SaaS startups that ignored VC advice to cut sales and marketing were better off this year
Many VCs advised founders to dial back their sales and marketing outlays to preserve runway this year. And, as it turns out, many VCs have been giving the wrong advice.
According to data from Capchase, a fintech that offers startups nondilutive capital, “companies that didn’t cut spending on sales and marketing were in a better financial and growth position now than those that did when the market started to dip in 2022,” reports Rebecca Szkutak.
Of the 500 companies surveyed, bootstrapped firms showed the strongest growth, said Miguel Fernandez, Capchase’s co-founder and CEO:
“What we have seen in this case, and what is most interesting, is the best companies have actually cut every other cost except sales and marketing.”
Three more from the TC+ team:
- Overindulging in all that glory might have been your undoing: When someone gives you the chance to work on something big, you don’t question it. However, in FTX’s case, Alex writes that maybe the beleaguered company “was the real poster child for 2021’s startup excess.”
- Slow adoption: Service 1st Financial grabbed $20 million to sell homeowners on better ways to upgrade their HVAC systems. Tim has more.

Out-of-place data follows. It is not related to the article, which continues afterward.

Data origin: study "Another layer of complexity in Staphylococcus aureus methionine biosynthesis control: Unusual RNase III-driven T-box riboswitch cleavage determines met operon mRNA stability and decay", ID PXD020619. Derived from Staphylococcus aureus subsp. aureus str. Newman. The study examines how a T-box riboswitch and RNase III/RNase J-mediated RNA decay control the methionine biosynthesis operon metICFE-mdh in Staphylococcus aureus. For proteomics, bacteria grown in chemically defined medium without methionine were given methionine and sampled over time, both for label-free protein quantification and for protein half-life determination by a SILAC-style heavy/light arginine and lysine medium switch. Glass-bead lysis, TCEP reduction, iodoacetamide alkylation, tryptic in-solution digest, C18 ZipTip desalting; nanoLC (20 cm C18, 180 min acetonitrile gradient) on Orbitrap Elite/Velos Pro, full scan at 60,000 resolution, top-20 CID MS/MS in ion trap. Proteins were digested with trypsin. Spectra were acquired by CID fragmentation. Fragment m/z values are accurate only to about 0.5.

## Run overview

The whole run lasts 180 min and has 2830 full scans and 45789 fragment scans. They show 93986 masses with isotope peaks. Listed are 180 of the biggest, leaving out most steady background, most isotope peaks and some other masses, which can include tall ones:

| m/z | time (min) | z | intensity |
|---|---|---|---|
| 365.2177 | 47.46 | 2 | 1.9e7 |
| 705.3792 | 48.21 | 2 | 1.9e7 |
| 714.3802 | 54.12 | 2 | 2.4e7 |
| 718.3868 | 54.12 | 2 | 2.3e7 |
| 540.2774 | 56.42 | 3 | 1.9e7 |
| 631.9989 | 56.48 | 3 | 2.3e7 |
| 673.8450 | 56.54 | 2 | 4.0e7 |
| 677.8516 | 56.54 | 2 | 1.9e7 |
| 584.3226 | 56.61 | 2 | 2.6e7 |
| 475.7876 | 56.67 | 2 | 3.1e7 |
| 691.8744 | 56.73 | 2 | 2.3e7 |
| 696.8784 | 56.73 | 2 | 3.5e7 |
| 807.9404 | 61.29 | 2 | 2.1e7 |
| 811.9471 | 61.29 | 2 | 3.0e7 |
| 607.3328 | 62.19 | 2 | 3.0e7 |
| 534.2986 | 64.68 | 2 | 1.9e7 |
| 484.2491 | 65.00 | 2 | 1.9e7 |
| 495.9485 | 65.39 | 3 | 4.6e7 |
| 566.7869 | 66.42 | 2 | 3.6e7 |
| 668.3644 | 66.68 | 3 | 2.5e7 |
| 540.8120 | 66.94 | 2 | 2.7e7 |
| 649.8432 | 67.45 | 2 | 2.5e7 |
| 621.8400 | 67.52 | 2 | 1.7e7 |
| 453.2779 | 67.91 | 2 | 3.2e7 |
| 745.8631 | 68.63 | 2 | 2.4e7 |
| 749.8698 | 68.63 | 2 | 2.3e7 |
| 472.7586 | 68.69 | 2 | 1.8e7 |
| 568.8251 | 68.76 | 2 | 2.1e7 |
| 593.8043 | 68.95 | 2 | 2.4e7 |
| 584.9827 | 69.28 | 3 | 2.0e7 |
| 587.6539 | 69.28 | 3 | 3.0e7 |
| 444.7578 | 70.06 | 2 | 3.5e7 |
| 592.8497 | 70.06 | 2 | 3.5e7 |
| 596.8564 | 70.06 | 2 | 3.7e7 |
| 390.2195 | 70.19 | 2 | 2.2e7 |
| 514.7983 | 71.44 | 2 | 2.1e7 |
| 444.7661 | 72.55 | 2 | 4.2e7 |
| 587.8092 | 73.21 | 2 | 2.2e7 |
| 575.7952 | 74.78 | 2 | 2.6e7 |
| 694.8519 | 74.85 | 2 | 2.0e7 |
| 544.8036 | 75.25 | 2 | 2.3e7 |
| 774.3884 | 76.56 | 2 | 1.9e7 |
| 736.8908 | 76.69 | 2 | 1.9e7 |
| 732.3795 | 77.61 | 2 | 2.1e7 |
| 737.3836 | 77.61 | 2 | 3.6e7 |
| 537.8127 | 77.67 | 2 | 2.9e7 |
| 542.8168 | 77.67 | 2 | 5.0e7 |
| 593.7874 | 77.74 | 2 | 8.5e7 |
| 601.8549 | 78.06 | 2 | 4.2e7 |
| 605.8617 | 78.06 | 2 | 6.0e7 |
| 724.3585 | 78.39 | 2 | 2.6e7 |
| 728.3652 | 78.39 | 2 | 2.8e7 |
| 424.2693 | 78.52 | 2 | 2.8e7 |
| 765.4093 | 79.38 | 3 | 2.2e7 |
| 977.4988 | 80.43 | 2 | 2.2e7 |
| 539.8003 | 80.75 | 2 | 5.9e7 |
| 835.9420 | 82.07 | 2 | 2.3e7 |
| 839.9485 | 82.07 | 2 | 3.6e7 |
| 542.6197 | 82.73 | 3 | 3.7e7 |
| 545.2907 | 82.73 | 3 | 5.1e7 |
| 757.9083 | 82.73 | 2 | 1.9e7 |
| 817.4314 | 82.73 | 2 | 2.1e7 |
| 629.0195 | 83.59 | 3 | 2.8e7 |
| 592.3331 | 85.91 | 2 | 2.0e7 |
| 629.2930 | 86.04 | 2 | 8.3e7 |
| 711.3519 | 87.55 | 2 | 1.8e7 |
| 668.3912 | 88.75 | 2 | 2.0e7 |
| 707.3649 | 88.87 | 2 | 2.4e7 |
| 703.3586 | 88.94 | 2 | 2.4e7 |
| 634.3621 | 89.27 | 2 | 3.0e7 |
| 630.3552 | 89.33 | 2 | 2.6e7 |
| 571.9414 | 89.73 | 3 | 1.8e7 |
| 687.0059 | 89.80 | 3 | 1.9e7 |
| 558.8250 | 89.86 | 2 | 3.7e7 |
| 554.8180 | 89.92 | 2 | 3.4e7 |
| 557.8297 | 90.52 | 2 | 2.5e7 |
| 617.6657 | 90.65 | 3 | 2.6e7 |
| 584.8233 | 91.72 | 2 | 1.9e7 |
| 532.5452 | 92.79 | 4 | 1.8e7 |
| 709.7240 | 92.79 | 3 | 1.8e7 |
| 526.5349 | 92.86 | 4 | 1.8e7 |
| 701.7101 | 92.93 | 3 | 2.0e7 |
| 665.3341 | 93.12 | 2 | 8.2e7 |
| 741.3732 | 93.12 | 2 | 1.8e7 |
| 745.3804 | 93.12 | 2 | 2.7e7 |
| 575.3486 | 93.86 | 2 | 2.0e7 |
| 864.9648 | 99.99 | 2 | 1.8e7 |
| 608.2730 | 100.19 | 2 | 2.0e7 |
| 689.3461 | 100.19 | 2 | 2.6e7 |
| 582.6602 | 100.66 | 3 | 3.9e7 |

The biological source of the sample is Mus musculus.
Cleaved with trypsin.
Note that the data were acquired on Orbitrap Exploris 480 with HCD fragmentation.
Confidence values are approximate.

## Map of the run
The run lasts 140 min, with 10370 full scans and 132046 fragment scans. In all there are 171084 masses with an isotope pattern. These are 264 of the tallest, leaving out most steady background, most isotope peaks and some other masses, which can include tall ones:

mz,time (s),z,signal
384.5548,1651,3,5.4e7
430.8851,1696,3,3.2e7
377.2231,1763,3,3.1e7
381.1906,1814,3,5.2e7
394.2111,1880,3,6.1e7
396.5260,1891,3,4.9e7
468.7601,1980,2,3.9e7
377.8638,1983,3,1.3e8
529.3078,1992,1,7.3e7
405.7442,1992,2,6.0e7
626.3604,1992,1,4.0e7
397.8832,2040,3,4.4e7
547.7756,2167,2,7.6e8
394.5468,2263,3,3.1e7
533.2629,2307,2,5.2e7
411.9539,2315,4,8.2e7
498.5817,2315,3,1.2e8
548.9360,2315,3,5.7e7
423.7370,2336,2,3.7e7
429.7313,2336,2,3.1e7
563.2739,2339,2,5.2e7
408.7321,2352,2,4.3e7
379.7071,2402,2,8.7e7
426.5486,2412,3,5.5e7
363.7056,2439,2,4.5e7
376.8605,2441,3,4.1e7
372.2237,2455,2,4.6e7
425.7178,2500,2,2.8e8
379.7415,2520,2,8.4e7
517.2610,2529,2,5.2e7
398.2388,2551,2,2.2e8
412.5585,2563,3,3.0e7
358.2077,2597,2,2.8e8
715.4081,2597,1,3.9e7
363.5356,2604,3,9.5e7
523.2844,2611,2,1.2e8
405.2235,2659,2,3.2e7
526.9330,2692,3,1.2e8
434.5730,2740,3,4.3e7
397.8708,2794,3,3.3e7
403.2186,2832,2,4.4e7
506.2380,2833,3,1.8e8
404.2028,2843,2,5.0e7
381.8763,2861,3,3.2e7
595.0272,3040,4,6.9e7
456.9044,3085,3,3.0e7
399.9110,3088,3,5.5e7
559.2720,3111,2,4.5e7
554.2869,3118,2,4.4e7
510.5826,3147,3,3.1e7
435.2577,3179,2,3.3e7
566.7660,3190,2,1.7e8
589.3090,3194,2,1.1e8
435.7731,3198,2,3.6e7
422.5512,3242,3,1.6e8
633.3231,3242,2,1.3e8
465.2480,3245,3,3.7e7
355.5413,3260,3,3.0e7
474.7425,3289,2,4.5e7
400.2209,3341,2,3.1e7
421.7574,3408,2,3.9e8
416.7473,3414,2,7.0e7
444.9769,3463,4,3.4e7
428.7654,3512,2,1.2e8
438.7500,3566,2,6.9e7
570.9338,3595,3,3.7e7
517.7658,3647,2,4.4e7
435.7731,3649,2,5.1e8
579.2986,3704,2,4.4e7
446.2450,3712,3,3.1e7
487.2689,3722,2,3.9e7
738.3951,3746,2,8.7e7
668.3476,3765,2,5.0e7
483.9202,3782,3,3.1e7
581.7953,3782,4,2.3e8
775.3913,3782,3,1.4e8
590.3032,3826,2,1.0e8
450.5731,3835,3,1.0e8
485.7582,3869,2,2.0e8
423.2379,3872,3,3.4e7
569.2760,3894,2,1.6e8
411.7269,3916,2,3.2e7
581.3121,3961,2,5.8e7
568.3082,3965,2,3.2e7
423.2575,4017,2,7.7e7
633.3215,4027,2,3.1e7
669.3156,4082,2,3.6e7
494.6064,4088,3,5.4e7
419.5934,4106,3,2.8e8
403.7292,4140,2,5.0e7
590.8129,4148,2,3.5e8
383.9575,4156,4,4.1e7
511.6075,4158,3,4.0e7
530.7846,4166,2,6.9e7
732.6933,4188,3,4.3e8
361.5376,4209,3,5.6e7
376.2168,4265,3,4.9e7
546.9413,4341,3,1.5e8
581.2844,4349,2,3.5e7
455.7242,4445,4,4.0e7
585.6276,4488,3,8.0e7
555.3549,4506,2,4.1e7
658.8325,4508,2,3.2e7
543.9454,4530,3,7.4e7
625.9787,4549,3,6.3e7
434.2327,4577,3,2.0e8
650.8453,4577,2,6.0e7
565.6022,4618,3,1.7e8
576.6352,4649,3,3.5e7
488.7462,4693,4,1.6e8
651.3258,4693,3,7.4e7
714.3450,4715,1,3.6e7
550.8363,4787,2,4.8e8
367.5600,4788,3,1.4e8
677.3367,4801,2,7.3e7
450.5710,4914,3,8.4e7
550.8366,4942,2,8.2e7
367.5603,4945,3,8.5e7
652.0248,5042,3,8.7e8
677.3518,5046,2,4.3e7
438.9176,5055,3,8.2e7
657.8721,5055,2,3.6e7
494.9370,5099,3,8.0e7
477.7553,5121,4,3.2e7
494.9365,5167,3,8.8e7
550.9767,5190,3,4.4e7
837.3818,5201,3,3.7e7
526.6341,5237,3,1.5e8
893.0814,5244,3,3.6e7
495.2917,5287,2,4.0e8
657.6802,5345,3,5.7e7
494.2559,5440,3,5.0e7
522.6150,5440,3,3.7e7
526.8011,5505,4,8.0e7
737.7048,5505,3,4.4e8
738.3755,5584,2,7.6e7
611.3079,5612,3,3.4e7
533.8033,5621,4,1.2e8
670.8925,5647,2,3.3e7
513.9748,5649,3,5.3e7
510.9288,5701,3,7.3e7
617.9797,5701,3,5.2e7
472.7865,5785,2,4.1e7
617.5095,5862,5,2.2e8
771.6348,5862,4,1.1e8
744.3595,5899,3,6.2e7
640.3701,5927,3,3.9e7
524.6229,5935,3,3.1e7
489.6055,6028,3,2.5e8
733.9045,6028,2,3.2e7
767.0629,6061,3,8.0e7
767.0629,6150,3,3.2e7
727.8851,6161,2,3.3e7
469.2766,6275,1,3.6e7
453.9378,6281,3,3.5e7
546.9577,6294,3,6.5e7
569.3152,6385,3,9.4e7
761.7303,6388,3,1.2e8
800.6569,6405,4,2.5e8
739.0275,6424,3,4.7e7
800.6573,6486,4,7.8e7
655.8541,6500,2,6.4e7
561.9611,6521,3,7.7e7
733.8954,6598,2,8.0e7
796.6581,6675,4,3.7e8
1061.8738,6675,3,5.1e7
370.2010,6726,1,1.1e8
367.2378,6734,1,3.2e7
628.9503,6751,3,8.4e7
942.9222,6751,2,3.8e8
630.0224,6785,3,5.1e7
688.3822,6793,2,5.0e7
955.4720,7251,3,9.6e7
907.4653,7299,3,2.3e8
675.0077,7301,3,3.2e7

- The aftermath: Jacquelyn examines how FTX’s collapse affected market makers and funds.
Big Tech Inc.
Please enjoy Brian’s extra-large Actuator newsletter today, where he breaks down Boston’s tech scene, going all over the city, talking to Tye Brady, getting in some work with robotics, and taking “a field trip to some of Boston’s best startups.”
For those of you who like to tweet in threads, Twitter is working on a feature for you that will divide long text into a thread automatically, Ivan reports. This move will reduce the need to break up all of your carefully curated word vomit into 280-character segments.
Meanwhile, over in Binance land, co-founder and CEO Changpeng Zhao, also known as CZ, spoke with Anita this morning at TC Sessions: Crypto, and Romain grabbed some of the highlights, including CZ’s thoughts on FTX: “We were the last straw that broke the camel’s back.” Then Manish pulled out some of CZ’s comments as they relate to Binance’s business viability in India. Namely, there is none.
Today, there are six more we thought you should read:
- On cloud nine: Apple’s iCloud website is a little different now with apps that look like widget-styled tiles instead of icons, Ivan writes.
- More layoffs: Roku says it is also cutting jobs, citing economic conditions for why 200 U.S. employees will be let go, Lauren writes.
- Controlling misinformation: PR software giant Cision acquired Factmata, which, if you don’t know, is fighting fake news, Ingrid reports.
- Car porn: Toyota’s new all-electric SUV concept has a sleek look and plant-based seating, Jaclyn reports.
- Surprise, surprise, surprise: Blizzard Activision shocked us all by suspending most of its games in China, citing expiration of licensing agreements with NetEase. Rita has more.
- Hello, my name is…: We’ve been following the Meta India departures, but now have some news that Meta appointed a new India head, Manish reports.